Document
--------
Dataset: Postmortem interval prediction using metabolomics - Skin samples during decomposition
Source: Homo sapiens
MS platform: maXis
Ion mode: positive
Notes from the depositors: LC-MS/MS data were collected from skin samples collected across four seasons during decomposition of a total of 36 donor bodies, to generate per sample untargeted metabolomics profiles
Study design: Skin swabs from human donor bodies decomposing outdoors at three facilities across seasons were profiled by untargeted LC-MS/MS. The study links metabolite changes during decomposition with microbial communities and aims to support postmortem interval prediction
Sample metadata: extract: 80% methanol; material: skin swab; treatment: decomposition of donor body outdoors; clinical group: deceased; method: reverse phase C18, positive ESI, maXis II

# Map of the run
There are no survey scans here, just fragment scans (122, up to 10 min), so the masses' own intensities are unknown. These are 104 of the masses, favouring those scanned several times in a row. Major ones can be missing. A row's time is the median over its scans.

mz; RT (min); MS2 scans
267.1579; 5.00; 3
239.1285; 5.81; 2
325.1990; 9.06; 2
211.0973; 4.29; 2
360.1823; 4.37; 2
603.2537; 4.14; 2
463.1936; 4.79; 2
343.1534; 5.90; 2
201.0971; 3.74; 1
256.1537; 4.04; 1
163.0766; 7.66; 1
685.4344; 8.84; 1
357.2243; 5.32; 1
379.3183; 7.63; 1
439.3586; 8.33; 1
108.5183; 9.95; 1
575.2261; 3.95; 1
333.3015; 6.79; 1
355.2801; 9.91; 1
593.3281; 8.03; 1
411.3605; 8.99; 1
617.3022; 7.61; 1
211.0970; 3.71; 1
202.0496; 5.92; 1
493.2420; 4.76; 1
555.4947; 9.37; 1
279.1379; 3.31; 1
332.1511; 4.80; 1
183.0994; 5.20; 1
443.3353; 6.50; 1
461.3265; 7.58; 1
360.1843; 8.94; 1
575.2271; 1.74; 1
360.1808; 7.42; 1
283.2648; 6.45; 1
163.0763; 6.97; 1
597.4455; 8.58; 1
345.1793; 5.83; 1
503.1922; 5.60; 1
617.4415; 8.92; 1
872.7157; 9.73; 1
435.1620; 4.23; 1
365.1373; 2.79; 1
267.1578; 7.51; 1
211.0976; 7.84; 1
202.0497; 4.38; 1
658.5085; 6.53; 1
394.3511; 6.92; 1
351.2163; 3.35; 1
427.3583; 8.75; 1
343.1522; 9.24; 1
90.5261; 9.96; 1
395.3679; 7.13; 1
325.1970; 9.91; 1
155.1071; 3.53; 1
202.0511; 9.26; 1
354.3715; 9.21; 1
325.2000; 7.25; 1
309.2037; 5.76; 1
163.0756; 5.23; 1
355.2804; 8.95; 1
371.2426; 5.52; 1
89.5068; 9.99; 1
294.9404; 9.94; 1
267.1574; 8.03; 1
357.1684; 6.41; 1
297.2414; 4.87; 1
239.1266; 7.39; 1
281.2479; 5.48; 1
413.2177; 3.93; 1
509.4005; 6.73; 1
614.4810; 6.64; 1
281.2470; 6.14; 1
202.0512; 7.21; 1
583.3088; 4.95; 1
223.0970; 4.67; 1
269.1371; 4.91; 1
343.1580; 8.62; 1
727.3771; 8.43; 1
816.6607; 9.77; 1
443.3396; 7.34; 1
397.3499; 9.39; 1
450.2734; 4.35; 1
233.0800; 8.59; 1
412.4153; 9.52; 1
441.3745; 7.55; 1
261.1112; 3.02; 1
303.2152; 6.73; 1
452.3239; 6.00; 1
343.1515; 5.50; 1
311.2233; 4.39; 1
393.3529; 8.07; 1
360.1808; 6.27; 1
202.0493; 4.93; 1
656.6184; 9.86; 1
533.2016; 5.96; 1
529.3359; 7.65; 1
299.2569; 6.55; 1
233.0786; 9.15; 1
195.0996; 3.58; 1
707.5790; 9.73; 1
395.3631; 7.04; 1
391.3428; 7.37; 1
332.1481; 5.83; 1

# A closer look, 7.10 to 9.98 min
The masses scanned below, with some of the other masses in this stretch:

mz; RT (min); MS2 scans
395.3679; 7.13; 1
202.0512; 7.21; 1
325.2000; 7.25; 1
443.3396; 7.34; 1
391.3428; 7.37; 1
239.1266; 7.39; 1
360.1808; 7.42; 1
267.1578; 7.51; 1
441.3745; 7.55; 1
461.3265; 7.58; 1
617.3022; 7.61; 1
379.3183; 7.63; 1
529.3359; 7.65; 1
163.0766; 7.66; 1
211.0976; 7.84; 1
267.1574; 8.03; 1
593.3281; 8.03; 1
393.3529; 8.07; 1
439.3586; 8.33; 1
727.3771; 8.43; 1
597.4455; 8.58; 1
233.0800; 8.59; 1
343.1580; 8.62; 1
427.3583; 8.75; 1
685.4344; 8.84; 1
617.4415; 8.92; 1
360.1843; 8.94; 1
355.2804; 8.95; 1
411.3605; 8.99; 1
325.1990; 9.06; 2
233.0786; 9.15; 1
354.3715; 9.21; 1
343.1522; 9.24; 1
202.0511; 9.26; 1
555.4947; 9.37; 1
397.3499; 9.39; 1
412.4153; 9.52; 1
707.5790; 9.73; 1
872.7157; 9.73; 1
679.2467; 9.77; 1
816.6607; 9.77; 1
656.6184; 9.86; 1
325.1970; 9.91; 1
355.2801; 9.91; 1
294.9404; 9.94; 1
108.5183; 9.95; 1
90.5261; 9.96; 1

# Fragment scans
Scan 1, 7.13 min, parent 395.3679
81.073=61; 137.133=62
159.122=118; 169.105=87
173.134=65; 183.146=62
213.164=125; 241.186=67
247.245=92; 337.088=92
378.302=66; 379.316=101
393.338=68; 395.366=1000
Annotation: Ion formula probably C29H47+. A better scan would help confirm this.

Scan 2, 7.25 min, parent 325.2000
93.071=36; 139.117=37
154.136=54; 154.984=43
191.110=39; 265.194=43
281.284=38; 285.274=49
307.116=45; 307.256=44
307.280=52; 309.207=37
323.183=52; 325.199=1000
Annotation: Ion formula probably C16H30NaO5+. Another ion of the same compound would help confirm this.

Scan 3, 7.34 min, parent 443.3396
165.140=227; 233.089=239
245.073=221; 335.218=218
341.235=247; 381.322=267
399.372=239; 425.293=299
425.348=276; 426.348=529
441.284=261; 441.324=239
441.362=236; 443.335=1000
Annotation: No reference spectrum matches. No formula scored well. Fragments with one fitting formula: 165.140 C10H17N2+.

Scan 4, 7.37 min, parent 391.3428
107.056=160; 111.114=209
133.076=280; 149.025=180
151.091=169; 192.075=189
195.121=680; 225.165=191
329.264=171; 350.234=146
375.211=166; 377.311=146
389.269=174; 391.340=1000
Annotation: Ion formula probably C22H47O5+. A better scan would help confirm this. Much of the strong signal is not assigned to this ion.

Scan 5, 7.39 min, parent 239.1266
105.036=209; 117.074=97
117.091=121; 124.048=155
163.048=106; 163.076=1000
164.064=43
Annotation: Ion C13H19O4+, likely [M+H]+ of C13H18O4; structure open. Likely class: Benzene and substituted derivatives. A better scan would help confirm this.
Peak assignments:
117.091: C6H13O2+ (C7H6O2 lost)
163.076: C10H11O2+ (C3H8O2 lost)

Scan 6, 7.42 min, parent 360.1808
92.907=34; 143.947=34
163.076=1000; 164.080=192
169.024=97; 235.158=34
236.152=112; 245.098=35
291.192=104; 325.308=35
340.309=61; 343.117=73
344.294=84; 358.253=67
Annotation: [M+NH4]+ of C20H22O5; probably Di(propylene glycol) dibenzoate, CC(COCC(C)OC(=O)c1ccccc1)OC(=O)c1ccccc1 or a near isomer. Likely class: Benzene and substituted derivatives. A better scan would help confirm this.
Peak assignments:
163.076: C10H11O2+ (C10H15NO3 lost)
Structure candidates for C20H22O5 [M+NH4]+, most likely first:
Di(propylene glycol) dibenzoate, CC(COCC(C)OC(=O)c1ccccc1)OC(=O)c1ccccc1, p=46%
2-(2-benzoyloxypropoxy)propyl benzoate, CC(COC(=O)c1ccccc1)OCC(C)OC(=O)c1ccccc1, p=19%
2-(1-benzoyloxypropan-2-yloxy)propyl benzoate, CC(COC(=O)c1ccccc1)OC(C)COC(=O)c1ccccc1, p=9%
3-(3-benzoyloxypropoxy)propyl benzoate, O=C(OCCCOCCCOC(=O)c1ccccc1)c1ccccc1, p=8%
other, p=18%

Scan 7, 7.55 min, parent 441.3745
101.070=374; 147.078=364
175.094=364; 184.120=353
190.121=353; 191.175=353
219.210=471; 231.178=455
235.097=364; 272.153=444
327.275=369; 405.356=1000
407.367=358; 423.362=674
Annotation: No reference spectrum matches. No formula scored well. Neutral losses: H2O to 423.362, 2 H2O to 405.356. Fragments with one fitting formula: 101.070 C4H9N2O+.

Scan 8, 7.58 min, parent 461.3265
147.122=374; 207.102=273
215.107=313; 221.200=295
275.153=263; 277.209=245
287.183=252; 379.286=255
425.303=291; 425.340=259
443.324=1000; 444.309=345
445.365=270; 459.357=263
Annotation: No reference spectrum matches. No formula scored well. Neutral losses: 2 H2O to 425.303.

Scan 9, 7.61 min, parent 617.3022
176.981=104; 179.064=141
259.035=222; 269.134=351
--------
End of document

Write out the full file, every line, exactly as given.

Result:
Dataset: Postmortem interval prediction using metabolomics - Skin samples during decomposition
Source: Homo sapiens
MS platform: maXis
Ion mode: positive
Notes from the depositors: LC-MS/MS data were collected from skin samples collected across four seasons during decomposition of a total of 36 donor bodies, to generate per sample untargeted metabolomics profiles
Study design: Skin swabs from human donor bodies decomposing outdoors at three facilities across seasons were profiled by untargeted LC-MS/MS. The study links metabolite changes during decomposition with microbial communities and aims to support postmortem interval prediction
Sample metadata: extract: 80% methanol; material: skin swab; treatment: decomposition of donor body outdoors; clinical group: deceased; method: reverse phase C18, positive ESI, maXis II

# Map of the run
There are no survey scans here, just fragment scans (122, up to 10 min), so the masses' own intensities are unknown. These are 104 of the masses, favouring those scanned several times in a row. Major ones can be missing. A row's time is the median over its scans.

mz; RT (min); MS2 scans
267.1579; 5.00; 3
239.1285; 5.81; 2
325.1990; 9.06; 2
211.0973; 4.29; 2
360.1823; 4.37; 2
603.2537; 4.14; 2
463.1936; 4.79; 2
343.1534; 5.90; 2
201.0971; 3.74; 1
256.1537; 4.04; 1
163.0766; 7.66; 1
685.4344; 8.84; 1
357.2243; 5.32; 1
379.3183; 7.63; 1
439.3586; 8.33; 1
108.5183; 9.95; 1
575.2261; 3.95; 1
333.3015; 6.79; 1
355.2801; 9.91; 1
593.3281; 8.03; 1
411.3605; 8.99; 1
617.3022; 7.61; 1
211.0970; 3.71; 1
202.0496; 5.92; 1
493.2420; 4.76; 1
555.4947; 9.37; 1
279.1379; 3.31; 1
332.1511; 4.80; 1
183.0994; 5.20; 1
443.3353; 6.50; 1
461.3265; 7.58; 1
360.1843; 8.94; 1
575.2271; 1.74; 1
360.1808; 7.42; 1
283.2648; 6.45; 1
163.0763; 6.97; 1
597.4455; 8.58; 1
345.1793; 5.83; 1
503.1922; 5.60; 1
617.4415; 8.92; 1
872.7157; 9.73; 1
435.1620; 4.23; 1
365.1373; 2.79; 1
267.1578; 7.51; 1
211.0976; 7.84; 1
202.0497; 4.38; 1
658.5085; 6.53; 1
394.3511; 6.92; 1
351.2163; 3.35; 1
427.3583; 8.75; 1
343.1522; 9.24; 1
90.5261; 9.96; 1
395.3679; 7.13; 1
325.1970; 9.91; 1
155.1071; 3.53; 1
202.0511; 9.26; 1
354.3715; 9.21; 1
325.2000; 7.25; 1
309.2037; 5.76; 1
163.0756; 5.23; 1
355.2804; 8.95; 1
371.2426; 5.52; 1
89.5068; 9.99; 1
294.9404; 9.94; 1
267.1574; 8.03; 1
357.1684; 6.41; 1
297.2414; 4.87; 1
239.1266; 7.39; 1
281.2479; 5.48; 1
413.2177; 3.93; 1
509.4005; 6.73; 1
614.4810; 6.64; 1
281.2470; 6.14; 1
202.0512; 7.21; 1
583.3088; 4.95; 1
223.0970; 4.67; 1
269.1371; 4.91; 1
343.1580; 8.62; 1
727.3771; 8.43; 1
816.6607; 9.77; 1
443.3396; 7.34; 1
397.3499; 9.39; 1
450.2734; 4.35; 1
233.0800; 8.59; 1
412.4153; 9.52; 1
441.3745; 7.55; 1
261.1112; 3.02; 1
303.2152; 6.73; 1
452.3239; 6.00; 1
343.1515; 5.50; 1
311.2233; 4.39; 1
393.3529; 8.07; 1
360.1808; 6.27; 1
202.0493; 4.93; 1
656.6184; 9.86; 1
533.2016; 5.96; 1
529.3359; 7.65; 1
299.2569; 6.55; 1
233.0786; 9.15; 1
195.0996; 3.58; 1
707.5790; 9.73; 1
395.3631; 7.04; 1
391.3428; 7.37; 1
332.1481; 5.83; 1

# A closer look, 7.10 to 9.98 min
The masses scanned below, with some of the other masses in this stretch:

mz; RT (min); MS2 scans
395.3679; 7.13; 1
202.0512; 7.21; 1
325.2000; 7.25; 1
443.3396; 7.34; 1
391.3428; 7.37; 1
239.1266; 7.39; 1
360.1808; 7.42; 1
267.1578; 7.51; 1
441.3745; 7.55; 1
461.3265; 7.58; 1
617.3022; 7.61; 1
379.3183; 7.63; 1
529.3359; 7.65; 1
163.0766; 7.66; 1
211.0976; 7.84; 1
267.1574; 8.03; 1
593.3281; 8.03; 1
393.3529; 8.07; 1
439.3586; 8.33; 1
727.3771; 8.43; 1
597.4455; 8.58; 1
233.0800; 8.59; 1
343.1580; 8.62; 1
427.3583; 8.75; 1
685.4344; 8.84; 1
617.4415; 8.92; 1
360.1843; 8.94; 1
355.2804; 8.95; 1
411.3605; 8.99; 1
325.1990; 9.06; 2
233.0786; 9.15; 1
354.3715; 9.21; 1
343.1522; 9.24; 1
202.0511; 9.26; 1
555.4947; 9.37; 1
397.3499; 9.39; 1
412.4153; 9.52; 1
707.5790; 9.73; 1
872.7157; 9.73; 1
679.2467; 9.77; 1
816.6607; 9.77; 1
656.6184; 9.86; 1
325.1970; 9.91; 1
355.2801; 9.91; 1
294.9404; 9.94; 1
108.5183; 9.95; 1
90.5261; 9.96; 1

# Fragment scans
Scan 1, 7.13 min, parent 395.3679
81.073=61; 137.133=62
159.122=118; 169.105=87
173.134=65; 183.146=62
213.164=125; 241.186=67
247.245=92; 337.088=92
378.302=66; 379.316=101
393.338=68; 395.366=1000
Annotation: Ion formula probably C29H47+. A better scan would help confirm this.

Scan 2, 7.25 min, parent 325.2000
93.071=36; 139.117=37
154.136=54; 154.984=43
191.110=39; 265.194=43
281.284=38; 285.274=49
307.116=45; 307.256=44
307.280=52; 309.207=37
323.183=52; 325.199=1000
Annotation: Ion formula probably C16H30NaO5+. Another ion of the same compound would help confirm this.

Scan 3, 7.34 min, parent 443.3396
165.140=227; 233.089=239
245.073=221; 335.218=218
341.235=247; 381.322=267
399.372=239; 425.293=299
425.348=276; 426.348=529
441.284=261; 441.324=239
441.362=236; 443.335=1000
Annotation: No reference spectrum matches. No formula scored well. Fragments with one fitting formula: 165.140 C10H17N2+.

Scan 4, 7.37 min, parent 391.3428
107.056=160; 111.114=209
133.076=280; 149.025=180
151.091=169; 192.075=189
195.121=680; 225.165=191
329.264=171; 350.234=146
375.211=166; 377.311=146
389.269=174; 391.340=1000
Annotation: Ion formula probably C22H47O5+. A better scan would help confirm this. Much of the strong signal is not assigned to this ion.

Scan 5, 7.39 min, parent 239.1266
105.036=209; 117.074=97
117.091=121; 124.048=155
163.048=106; 163.076=1000
164.064=43
Annotation: Ion C13H19O4+, likely [M+H]+ of C13H18O4; structure open. Likely class: Benzene and substituted derivatives. A better scan would help confirm this.
Peak assignments:
117.091: C6H13O2+ (C7H6O2 lost)
163.076: C10H11O2+ (C3H8O2 lost)

Scan 6, 7.42 min, parent 360.1808
92.907=34; 143.947=34
163.076=1000; 164.080=192
169.024=97; 235.158=34
236.152=112; 245.098=35
291.192=104; 325.308=35
340.309=61; 343.117=73
344.294=84; 358.253=67
Annotation: [M+NH4]+ of C20H22O5; probably Di(propylene glycol) dibenzoate, CC(COCC(C)OC(=O)c1ccccc1)OC(=O)c1ccccc1 or a near isomer. Likely class: Benzene and substituted derivatives. A better scan would help confirm this.
Peak assignments:
163.076: C10H11O2+ (C10H15NO3 lost)
Structure candidates for C20H22O5 [M+NH4]+, most likely first:
Di(propylene glycol) dibenzoate, CC(COCC(C)OC(=O)c1ccccc1)OC(=O)c1ccccc1, p=46%
2-(2-benzoyloxypropoxy)propyl benzoate, CC(COC(=O)c1ccccc1)OCC(C)OC(=O)c1ccccc1, p=19%
2-(1-benzoyloxypropan-2-yloxy)propyl benzoate, CC(COC(=O)c1ccccc1)OC(C)COC(=O)c1ccccc1, p=9%
3-(3-benzoyloxypropoxy)propyl benzoate, O=C(OCCCOCCCOC(=O)c1ccccc1)c1ccccc1, p=8%
other, p=18%

Scan 7, 7.55 min, parent 441.3745
101.070=374; 147.078=364
175.094=364; 184.120=353
190.121=353; 191.175=353
219.210=471; 231.178=455
235.097=364; 272.153=444
327.275=369; 405.356=1000
407.367=358; 423.362=674
Annotation: No reference spectrum matches. No formula scored well. Neutral losses: H2O to 423.362, 2 H2O to 405.356. Fragments with one fitting formula: 101.070 C4H9N2O+.

Scan 8, 7.58 min, parent 461.3265
147.122=374; 207.102=273
215.107=313; 221.200=295
275.153=263; 277.209=245
287.183=252; 379.286=255
425.303=291; 425.340=259
443.324=1000; 444.309=345
445.365=270; 459.357=263
Annotation: No reference spectrum matches. No formula scored well. Neutral losses: 2 H2O to 425.303.

Scan 9, 7.61 min, parent 617.3022
176.981=104; 179.064=141
259.035=222; 269.134=351